Because of you, School Based Counseling program provides support where it’s needed
This week, as children lace up their sneakers and sharpen those bright yellow number 2 pencils, Catholic Charities is headed back to the classroom at schools throughout the metro area.
The School Based Counseling program, which started in the mid-1980s, works to ensure children who are living in poverty have access to the counseling support and social services they need in order to be successful in school and grow up to become healthy adults.
Licensed clinical social workers who are trained to provide mental health and social services work with students in area schools and Catholic Charities’ Northside Child Development Center. Sometimes, request the services themselves; other times, they are referred by a teacher, parent or friend.
Catholic Charities is invited into schools where services are offered. Counseling services are not required and schools in poor areas simply cannot afford to hire full-time mental health professionals. While the schools pitch in to pay for the service, the program simply would not be possible without you.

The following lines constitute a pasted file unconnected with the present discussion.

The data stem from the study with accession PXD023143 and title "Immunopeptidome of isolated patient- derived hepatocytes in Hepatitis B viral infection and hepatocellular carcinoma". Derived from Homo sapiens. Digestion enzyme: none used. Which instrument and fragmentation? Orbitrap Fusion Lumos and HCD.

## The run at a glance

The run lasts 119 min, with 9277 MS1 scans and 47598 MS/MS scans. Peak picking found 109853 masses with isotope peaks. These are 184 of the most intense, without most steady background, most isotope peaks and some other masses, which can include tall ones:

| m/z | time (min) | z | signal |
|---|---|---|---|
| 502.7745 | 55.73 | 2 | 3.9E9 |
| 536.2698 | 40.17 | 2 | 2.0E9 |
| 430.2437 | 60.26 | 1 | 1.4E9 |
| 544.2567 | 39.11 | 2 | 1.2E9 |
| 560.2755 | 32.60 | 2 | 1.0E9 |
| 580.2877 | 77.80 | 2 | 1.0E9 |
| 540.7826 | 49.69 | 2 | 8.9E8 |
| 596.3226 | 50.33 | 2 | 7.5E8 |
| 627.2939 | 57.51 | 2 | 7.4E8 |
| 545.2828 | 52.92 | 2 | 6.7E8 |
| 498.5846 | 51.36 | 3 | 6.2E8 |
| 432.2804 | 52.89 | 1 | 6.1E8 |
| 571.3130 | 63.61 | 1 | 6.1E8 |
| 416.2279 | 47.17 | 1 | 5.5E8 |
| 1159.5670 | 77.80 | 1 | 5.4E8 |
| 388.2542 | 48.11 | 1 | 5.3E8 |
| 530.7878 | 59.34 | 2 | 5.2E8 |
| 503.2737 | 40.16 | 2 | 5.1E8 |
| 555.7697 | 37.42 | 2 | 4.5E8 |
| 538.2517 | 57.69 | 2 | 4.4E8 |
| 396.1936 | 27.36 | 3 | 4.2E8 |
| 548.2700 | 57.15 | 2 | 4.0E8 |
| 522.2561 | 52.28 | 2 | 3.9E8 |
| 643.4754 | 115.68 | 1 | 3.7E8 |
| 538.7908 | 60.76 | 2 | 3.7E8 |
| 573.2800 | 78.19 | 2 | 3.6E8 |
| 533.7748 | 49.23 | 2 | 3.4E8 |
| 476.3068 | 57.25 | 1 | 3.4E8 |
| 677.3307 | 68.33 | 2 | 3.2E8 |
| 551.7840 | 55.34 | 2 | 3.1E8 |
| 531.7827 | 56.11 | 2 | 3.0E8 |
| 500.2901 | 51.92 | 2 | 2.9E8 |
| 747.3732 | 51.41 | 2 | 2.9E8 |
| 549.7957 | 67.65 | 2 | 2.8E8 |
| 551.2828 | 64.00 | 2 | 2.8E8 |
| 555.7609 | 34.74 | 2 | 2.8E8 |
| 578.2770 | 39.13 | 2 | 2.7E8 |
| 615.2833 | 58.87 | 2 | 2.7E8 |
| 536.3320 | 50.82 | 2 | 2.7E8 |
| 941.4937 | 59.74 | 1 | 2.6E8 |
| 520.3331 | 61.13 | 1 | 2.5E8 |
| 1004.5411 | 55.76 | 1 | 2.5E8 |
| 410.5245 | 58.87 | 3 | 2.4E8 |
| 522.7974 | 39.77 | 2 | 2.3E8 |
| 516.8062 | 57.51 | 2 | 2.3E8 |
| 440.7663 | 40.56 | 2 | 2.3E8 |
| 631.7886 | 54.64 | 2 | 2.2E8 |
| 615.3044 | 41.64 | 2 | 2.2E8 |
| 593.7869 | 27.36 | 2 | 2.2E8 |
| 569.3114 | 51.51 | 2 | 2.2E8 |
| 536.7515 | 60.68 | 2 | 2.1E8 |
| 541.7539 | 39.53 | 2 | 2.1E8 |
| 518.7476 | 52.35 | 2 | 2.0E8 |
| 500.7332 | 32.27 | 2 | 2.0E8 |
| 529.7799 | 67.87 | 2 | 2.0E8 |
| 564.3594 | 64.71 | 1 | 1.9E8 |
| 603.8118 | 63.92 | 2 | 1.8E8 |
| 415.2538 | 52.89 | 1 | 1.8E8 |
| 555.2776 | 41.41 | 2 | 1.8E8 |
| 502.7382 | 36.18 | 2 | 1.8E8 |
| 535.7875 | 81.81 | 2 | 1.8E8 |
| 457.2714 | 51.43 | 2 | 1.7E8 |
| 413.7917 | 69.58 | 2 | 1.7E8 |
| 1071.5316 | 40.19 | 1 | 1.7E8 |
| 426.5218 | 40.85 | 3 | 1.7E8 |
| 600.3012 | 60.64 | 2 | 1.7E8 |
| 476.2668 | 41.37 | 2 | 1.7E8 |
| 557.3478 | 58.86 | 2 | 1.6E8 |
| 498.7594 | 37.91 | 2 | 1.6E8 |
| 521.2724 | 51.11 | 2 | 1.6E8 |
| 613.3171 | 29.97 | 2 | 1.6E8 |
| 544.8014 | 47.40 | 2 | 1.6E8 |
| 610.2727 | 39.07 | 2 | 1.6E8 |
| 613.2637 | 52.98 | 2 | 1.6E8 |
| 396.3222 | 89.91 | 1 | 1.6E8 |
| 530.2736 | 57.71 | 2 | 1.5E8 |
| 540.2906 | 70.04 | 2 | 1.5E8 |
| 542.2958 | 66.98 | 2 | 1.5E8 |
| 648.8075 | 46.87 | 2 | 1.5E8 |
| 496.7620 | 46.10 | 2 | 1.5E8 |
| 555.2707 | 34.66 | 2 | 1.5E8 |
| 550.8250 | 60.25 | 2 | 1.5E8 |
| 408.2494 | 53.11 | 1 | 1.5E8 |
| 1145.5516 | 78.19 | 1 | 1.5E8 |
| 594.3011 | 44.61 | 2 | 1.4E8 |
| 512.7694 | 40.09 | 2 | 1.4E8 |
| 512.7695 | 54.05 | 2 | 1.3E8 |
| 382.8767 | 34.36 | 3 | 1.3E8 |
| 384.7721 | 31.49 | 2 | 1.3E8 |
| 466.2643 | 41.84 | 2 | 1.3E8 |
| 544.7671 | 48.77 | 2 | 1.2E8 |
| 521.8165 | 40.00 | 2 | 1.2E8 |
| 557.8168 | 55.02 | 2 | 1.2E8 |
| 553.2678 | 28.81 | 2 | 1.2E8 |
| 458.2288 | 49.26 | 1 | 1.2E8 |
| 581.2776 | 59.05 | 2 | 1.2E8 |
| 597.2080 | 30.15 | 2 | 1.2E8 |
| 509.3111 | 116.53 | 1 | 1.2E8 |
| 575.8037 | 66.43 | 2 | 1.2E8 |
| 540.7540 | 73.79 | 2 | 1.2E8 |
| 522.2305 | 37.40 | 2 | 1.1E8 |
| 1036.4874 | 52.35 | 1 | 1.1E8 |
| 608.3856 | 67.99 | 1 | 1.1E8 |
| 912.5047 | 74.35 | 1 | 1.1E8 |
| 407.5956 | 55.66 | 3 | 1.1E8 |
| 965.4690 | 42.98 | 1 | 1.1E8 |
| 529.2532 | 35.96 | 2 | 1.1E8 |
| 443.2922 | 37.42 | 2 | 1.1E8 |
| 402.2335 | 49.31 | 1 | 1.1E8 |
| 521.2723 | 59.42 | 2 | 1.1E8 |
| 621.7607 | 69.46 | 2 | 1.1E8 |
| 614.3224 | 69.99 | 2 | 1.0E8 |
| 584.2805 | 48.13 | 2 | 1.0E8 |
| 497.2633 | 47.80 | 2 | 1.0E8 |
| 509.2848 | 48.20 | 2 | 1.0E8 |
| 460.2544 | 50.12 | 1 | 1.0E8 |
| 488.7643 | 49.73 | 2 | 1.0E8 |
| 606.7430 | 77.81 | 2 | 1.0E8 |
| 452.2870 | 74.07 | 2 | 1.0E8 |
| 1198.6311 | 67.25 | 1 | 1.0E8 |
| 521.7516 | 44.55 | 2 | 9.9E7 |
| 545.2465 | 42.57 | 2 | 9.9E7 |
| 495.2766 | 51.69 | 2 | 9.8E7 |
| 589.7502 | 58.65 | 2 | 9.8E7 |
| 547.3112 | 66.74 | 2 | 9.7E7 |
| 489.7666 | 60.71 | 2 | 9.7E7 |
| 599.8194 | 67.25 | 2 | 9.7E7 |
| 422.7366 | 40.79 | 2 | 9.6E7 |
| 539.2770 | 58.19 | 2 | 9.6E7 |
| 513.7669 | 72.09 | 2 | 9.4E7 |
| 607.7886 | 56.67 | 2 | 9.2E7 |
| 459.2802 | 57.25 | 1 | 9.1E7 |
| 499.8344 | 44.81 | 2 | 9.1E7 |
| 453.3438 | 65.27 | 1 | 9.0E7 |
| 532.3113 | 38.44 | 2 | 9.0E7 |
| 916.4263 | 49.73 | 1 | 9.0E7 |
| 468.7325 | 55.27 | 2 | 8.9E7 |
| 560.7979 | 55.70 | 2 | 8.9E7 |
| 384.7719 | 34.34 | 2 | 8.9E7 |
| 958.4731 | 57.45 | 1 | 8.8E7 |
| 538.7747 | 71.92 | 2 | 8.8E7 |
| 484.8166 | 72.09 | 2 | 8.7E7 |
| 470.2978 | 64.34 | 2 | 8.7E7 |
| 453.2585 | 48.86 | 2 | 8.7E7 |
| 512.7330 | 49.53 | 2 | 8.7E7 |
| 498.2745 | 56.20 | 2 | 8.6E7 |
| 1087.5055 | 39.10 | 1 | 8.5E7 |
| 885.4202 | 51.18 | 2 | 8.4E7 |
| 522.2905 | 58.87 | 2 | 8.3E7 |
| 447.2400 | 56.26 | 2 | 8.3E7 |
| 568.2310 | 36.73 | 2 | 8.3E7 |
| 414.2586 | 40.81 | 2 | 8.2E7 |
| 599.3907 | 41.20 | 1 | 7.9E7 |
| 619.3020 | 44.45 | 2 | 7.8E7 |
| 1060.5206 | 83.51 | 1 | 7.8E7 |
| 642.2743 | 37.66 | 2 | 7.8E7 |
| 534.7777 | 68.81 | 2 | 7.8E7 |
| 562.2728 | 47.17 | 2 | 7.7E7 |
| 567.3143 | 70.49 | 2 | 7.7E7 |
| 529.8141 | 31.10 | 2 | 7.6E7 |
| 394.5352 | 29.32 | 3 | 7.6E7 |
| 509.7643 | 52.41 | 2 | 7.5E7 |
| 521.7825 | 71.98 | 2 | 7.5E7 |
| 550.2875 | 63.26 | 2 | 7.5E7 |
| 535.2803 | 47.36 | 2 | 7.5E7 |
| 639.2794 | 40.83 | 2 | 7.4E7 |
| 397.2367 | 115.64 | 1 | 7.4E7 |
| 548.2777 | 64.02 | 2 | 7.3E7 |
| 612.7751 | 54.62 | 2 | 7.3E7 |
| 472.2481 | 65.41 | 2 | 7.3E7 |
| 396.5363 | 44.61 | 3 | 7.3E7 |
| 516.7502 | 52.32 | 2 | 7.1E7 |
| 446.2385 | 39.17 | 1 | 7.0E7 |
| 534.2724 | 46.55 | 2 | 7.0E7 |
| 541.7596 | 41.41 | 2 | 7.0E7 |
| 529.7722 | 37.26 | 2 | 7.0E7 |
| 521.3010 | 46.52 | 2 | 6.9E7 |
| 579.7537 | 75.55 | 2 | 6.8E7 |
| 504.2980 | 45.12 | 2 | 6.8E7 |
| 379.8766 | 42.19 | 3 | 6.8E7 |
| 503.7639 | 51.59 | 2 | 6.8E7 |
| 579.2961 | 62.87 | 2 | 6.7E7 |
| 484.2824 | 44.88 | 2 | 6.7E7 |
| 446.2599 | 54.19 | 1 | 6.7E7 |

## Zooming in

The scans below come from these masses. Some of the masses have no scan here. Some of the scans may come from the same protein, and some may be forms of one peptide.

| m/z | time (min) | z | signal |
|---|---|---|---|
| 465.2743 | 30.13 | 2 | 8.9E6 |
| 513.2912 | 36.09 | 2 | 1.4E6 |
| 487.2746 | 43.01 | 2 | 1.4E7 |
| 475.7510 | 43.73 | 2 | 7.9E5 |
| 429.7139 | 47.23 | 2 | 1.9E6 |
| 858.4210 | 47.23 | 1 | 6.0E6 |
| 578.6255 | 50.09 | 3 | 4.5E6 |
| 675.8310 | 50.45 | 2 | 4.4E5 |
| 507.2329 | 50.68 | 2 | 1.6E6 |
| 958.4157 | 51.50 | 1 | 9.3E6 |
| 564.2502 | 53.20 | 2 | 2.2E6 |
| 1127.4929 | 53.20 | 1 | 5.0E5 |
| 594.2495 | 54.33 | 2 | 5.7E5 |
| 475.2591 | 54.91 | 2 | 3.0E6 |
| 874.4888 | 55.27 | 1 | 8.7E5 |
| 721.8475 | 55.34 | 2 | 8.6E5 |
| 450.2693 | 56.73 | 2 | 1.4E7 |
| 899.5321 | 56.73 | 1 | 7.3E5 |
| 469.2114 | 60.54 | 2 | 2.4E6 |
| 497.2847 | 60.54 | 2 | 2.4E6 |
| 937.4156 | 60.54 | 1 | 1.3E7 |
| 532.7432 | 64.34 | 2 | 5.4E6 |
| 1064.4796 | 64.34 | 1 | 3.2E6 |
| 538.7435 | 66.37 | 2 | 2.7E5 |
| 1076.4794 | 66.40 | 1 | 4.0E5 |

Because of your support, our clinical social workers provide services to ensure children can attend and be successful in school, develop the necessary skills to cope with adversity, and live in a safe home environment where their family’s basic needs are met.
The outcome? Children who are more ready to learn and build a strong foundation for future success!
At its inception, the School Based Counseling Program was one woman, JoEllen Flak, going to one school. Now, Flak leads a team of clinical social workers serving youth at Northside Child Development Center and seven schools across the metro area. She maintains her role as counselor.
“As much as I give, I receive in terms of having the opportunity to be present for these kids and to see them transform. You see the growth in these kids,” Flak said.
The issues students talk about are varied. Some students are suffering from grief and loss, others are facing anxiety, depression, divorce and family separation, and some students are experiencing homelessness.
The program is working. All parents surveyed said their children benefited from working with a counselor–99 percent of students surveyed said they feel better after talking to a counselor, and 93 percent of students with academic concerns were more engaged in learning and are completing their homework.
“It’s just so important. These kids really need this kind of opportunity for healing,” Flak said. “I am really proud of where our program is at now.”